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TV review: Primates and Hubble: The wonders of space revealed

01 May 2020


Primates (BBC 1, Sunday evenings) is not about the Archbishops of Canterbury and York

Primates (BBC 1, Sunday evenings) is not about the Archbishops of Canterbury and York

I WAS delighted to see BBC1 announcing — no doubt in response to my constant carping about its disgraceful lack of serious interest in the Church of England — a new three-part series all about the Archbishops of Canterbury and York. Unfortunately, Primates (Sunday evenings) turns out to focus on quite another life-form: our nearest relatives in the animal kingdom.

The order is made up of more than 500 species, and this marvellous film astonishes in the diversity and range across this classification. Lest we fondly imagine that the use of tools is the key distinction between Homo sapiens and all the others, the first sequences showed how bearded capuchins break off exactly the right twig to prize hapless lizards out of rock crevices to make a tasty lunch, and have learned how to select just the right stone to crack open the shells of cashew nuts.

Survival skills are not just about food, and ruling the roost is not just about strength and aggression: moving footage showed a huge mountain gorilla playing fondly with his tiny offspring. Such tender emotional attachment impresses the females so much that caring fathers produce five times as many babies.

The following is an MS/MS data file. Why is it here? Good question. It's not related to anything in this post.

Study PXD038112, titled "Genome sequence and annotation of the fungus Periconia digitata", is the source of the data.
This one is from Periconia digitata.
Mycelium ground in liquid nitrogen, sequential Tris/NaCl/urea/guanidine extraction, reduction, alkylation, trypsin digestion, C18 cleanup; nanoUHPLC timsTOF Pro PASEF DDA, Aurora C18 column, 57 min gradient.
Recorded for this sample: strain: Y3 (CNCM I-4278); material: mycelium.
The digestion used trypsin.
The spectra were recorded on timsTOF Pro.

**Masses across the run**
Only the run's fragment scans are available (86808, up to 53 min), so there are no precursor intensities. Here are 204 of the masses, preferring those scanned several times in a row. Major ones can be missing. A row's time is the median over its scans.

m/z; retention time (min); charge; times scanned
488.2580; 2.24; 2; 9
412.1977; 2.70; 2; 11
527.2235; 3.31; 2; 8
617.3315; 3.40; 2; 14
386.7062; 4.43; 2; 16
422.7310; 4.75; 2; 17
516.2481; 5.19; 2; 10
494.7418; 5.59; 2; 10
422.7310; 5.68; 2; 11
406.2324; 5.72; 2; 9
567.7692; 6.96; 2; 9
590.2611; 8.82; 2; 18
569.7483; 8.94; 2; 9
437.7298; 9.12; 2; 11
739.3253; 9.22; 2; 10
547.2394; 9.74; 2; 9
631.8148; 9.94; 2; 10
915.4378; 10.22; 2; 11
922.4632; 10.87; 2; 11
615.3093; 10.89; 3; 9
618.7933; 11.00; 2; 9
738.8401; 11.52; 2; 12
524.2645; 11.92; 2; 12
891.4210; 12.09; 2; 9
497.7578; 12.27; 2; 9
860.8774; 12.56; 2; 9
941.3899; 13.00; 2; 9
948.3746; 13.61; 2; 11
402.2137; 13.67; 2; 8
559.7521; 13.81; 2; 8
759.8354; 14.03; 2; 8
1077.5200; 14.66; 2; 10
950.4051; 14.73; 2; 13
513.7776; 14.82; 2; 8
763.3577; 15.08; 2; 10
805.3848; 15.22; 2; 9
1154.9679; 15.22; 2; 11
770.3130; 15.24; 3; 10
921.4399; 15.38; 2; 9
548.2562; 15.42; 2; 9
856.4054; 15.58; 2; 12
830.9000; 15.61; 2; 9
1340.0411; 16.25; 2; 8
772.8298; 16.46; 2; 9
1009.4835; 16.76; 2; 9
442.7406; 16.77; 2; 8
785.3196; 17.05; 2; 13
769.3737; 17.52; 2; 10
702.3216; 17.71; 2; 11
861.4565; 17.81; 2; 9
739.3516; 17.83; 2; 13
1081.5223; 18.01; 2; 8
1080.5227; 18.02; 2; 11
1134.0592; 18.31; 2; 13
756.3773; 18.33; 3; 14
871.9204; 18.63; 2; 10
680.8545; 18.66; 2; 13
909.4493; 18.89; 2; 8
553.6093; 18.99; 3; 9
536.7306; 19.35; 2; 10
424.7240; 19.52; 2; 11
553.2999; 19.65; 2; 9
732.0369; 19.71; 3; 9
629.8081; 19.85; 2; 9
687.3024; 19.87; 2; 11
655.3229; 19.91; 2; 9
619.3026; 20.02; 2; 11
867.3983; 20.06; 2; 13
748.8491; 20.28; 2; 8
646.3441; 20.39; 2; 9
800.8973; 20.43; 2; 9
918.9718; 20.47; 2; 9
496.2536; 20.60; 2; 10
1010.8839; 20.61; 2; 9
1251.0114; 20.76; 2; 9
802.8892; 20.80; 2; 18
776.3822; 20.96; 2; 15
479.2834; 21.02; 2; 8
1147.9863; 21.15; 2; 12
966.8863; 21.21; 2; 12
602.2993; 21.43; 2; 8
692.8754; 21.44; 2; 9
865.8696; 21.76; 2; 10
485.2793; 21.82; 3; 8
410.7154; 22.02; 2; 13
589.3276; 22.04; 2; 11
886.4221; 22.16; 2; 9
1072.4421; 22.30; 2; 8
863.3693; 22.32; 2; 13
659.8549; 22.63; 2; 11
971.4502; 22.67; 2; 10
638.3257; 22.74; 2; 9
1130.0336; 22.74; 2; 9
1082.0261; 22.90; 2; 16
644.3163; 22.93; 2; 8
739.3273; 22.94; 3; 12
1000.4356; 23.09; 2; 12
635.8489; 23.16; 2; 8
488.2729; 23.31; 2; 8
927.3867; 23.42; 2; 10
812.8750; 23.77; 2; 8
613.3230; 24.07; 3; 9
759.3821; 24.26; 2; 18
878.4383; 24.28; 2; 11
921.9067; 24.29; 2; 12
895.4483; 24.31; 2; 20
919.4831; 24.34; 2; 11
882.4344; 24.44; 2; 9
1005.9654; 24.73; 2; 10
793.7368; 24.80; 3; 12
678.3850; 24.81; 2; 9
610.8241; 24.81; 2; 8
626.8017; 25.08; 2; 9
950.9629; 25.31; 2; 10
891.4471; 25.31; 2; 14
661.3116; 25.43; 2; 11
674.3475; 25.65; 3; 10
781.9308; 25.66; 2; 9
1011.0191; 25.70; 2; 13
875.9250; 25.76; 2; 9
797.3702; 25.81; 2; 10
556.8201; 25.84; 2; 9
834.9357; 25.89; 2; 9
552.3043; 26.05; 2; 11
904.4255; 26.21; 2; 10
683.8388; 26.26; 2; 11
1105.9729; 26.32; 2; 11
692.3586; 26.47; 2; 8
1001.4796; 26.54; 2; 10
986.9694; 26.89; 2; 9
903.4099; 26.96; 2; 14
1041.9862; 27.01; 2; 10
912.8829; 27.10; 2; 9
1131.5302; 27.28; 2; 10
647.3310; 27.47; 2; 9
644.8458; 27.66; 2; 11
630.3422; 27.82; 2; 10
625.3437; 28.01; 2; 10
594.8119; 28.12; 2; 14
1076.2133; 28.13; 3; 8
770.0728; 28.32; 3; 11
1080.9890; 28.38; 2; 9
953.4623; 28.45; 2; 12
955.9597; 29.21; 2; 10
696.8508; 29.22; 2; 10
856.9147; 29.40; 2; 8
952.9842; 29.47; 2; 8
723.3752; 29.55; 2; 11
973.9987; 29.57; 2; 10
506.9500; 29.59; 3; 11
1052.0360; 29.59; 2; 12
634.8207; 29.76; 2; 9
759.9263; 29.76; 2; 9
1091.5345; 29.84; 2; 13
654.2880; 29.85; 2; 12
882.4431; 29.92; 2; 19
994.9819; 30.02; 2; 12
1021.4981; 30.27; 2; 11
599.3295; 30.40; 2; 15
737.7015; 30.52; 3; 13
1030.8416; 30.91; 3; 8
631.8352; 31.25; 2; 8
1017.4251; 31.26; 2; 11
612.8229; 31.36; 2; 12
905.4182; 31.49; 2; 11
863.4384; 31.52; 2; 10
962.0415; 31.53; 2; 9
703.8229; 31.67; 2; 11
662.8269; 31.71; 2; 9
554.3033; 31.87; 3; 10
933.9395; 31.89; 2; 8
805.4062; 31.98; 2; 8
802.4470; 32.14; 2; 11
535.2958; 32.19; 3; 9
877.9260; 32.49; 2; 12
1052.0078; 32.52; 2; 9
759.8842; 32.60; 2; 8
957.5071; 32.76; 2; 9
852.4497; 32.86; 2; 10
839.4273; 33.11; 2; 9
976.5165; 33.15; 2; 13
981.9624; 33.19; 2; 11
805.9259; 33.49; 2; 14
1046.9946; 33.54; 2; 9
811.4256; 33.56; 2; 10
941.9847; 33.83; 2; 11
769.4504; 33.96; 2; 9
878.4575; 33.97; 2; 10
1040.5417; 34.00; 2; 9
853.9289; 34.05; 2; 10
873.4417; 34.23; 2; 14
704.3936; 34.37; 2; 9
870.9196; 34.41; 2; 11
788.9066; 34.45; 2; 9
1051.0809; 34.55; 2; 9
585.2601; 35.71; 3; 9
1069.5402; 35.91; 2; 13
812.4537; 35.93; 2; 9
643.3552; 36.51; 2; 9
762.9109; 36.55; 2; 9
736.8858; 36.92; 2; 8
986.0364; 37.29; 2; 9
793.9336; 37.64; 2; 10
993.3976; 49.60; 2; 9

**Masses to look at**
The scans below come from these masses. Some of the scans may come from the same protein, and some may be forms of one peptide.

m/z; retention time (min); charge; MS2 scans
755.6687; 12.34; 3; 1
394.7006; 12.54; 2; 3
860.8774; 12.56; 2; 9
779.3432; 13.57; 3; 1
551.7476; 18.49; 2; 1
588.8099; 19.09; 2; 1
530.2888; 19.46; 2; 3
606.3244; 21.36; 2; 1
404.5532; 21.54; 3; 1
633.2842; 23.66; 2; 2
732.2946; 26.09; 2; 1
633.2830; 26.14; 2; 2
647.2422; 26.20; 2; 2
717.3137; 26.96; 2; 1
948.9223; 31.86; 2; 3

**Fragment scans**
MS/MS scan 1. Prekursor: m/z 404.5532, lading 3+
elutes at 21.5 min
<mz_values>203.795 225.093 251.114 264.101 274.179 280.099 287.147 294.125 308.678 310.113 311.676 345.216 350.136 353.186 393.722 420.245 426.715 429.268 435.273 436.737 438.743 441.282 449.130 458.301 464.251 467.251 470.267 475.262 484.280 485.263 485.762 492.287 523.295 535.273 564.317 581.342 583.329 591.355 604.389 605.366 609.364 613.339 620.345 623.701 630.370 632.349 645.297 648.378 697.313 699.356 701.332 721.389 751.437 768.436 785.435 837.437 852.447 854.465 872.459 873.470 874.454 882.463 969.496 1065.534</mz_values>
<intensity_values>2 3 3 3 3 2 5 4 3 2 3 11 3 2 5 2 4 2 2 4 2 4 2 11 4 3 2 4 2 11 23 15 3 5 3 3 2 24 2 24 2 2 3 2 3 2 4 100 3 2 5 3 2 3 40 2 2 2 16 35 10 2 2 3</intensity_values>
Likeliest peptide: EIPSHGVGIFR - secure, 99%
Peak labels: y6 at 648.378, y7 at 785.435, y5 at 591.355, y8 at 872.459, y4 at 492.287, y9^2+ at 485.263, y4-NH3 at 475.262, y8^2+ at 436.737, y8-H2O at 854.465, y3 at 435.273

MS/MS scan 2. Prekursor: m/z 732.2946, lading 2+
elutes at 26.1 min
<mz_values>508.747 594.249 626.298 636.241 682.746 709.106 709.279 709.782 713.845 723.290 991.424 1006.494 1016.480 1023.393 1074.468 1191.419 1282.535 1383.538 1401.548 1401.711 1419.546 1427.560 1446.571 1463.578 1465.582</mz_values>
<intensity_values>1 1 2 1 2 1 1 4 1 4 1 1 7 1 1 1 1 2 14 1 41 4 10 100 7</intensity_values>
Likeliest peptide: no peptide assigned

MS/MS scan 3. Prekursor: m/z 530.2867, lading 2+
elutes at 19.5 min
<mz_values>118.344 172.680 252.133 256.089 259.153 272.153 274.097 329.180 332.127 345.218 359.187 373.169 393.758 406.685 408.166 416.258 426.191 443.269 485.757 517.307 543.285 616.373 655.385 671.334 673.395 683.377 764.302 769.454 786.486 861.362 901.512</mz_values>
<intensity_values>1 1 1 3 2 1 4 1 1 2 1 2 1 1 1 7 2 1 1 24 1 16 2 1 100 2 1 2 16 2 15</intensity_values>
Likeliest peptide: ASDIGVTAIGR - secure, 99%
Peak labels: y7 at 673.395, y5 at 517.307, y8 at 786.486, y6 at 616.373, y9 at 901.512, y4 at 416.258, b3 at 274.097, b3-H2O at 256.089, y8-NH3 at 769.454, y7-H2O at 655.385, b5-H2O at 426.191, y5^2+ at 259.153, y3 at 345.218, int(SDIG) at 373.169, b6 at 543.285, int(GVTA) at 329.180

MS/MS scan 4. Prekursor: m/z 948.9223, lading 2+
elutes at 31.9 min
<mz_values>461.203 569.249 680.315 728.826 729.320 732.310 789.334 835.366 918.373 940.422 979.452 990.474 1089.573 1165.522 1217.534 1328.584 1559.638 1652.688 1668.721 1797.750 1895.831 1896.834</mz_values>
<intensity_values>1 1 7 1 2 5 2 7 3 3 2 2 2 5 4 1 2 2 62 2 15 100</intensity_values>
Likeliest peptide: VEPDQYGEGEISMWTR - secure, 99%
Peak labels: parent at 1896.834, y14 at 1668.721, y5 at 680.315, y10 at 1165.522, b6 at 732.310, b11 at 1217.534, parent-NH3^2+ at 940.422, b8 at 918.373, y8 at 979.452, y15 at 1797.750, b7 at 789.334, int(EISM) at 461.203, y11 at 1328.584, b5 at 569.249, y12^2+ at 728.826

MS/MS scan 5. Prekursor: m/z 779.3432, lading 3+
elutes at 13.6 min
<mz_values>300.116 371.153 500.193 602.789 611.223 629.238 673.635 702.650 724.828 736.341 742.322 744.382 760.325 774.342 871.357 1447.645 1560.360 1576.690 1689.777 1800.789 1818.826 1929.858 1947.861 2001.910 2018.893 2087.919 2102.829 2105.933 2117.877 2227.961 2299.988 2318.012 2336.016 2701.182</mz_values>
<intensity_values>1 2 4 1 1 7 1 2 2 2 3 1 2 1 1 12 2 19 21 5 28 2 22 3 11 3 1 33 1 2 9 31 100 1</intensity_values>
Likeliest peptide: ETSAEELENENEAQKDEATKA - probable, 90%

Our cousins can also teach us teamwork and selfless courage: a troop of yellow baboons rescued, amazingly, a badly wounded brother from a leopard’s deadly embrace. This first programme felt slightly like a catalogue: one wonderfully photogenic sequence after another, lacking a clear connecting narrative to make sense of all this diversity. How do they relate to each other — and to us?

So far, only our own species has produced anything like the subject-matter of Hubble: The wonders of space revealed (BBC2, Friday), marking the 30th anniversary of the launch of the space telescope. If Primates helps us to map our location within the animal kingdom, Hubble puts our whole planet, solar system, and galaxy into its proper cosmic perspective.

Over four decades, its images, beamed back as it orbits 15 to 16 times a day, 540 miles above the earth, have crucially shaped our understanding of the universe — perhaps, above all, in proving its essentially dynamic and evolving nature: however much the thought of the starry heavens as fixed and unchanging might comfort us, Hubble demonstrates the opposite, showing, for example, unimaginably stupendous cauldrons of gases coalescing to form a new star.

I had not appreciated how much the telescope had been designed to be updated by successive visits from the space shuttle, replacing obsolete with new technology, constantly improving its performance. The most encouraging revelation was how they resolved the jeopardising of the entire final overhaul: a single crucial bolt’s thread had stripped.

After a day of agonising analysis by NASA’s finest, they finally recommended that the astronaut try simply yanking the section free. Brute force succeeded, thus demonstrating primates’ superiority — or perhaps not?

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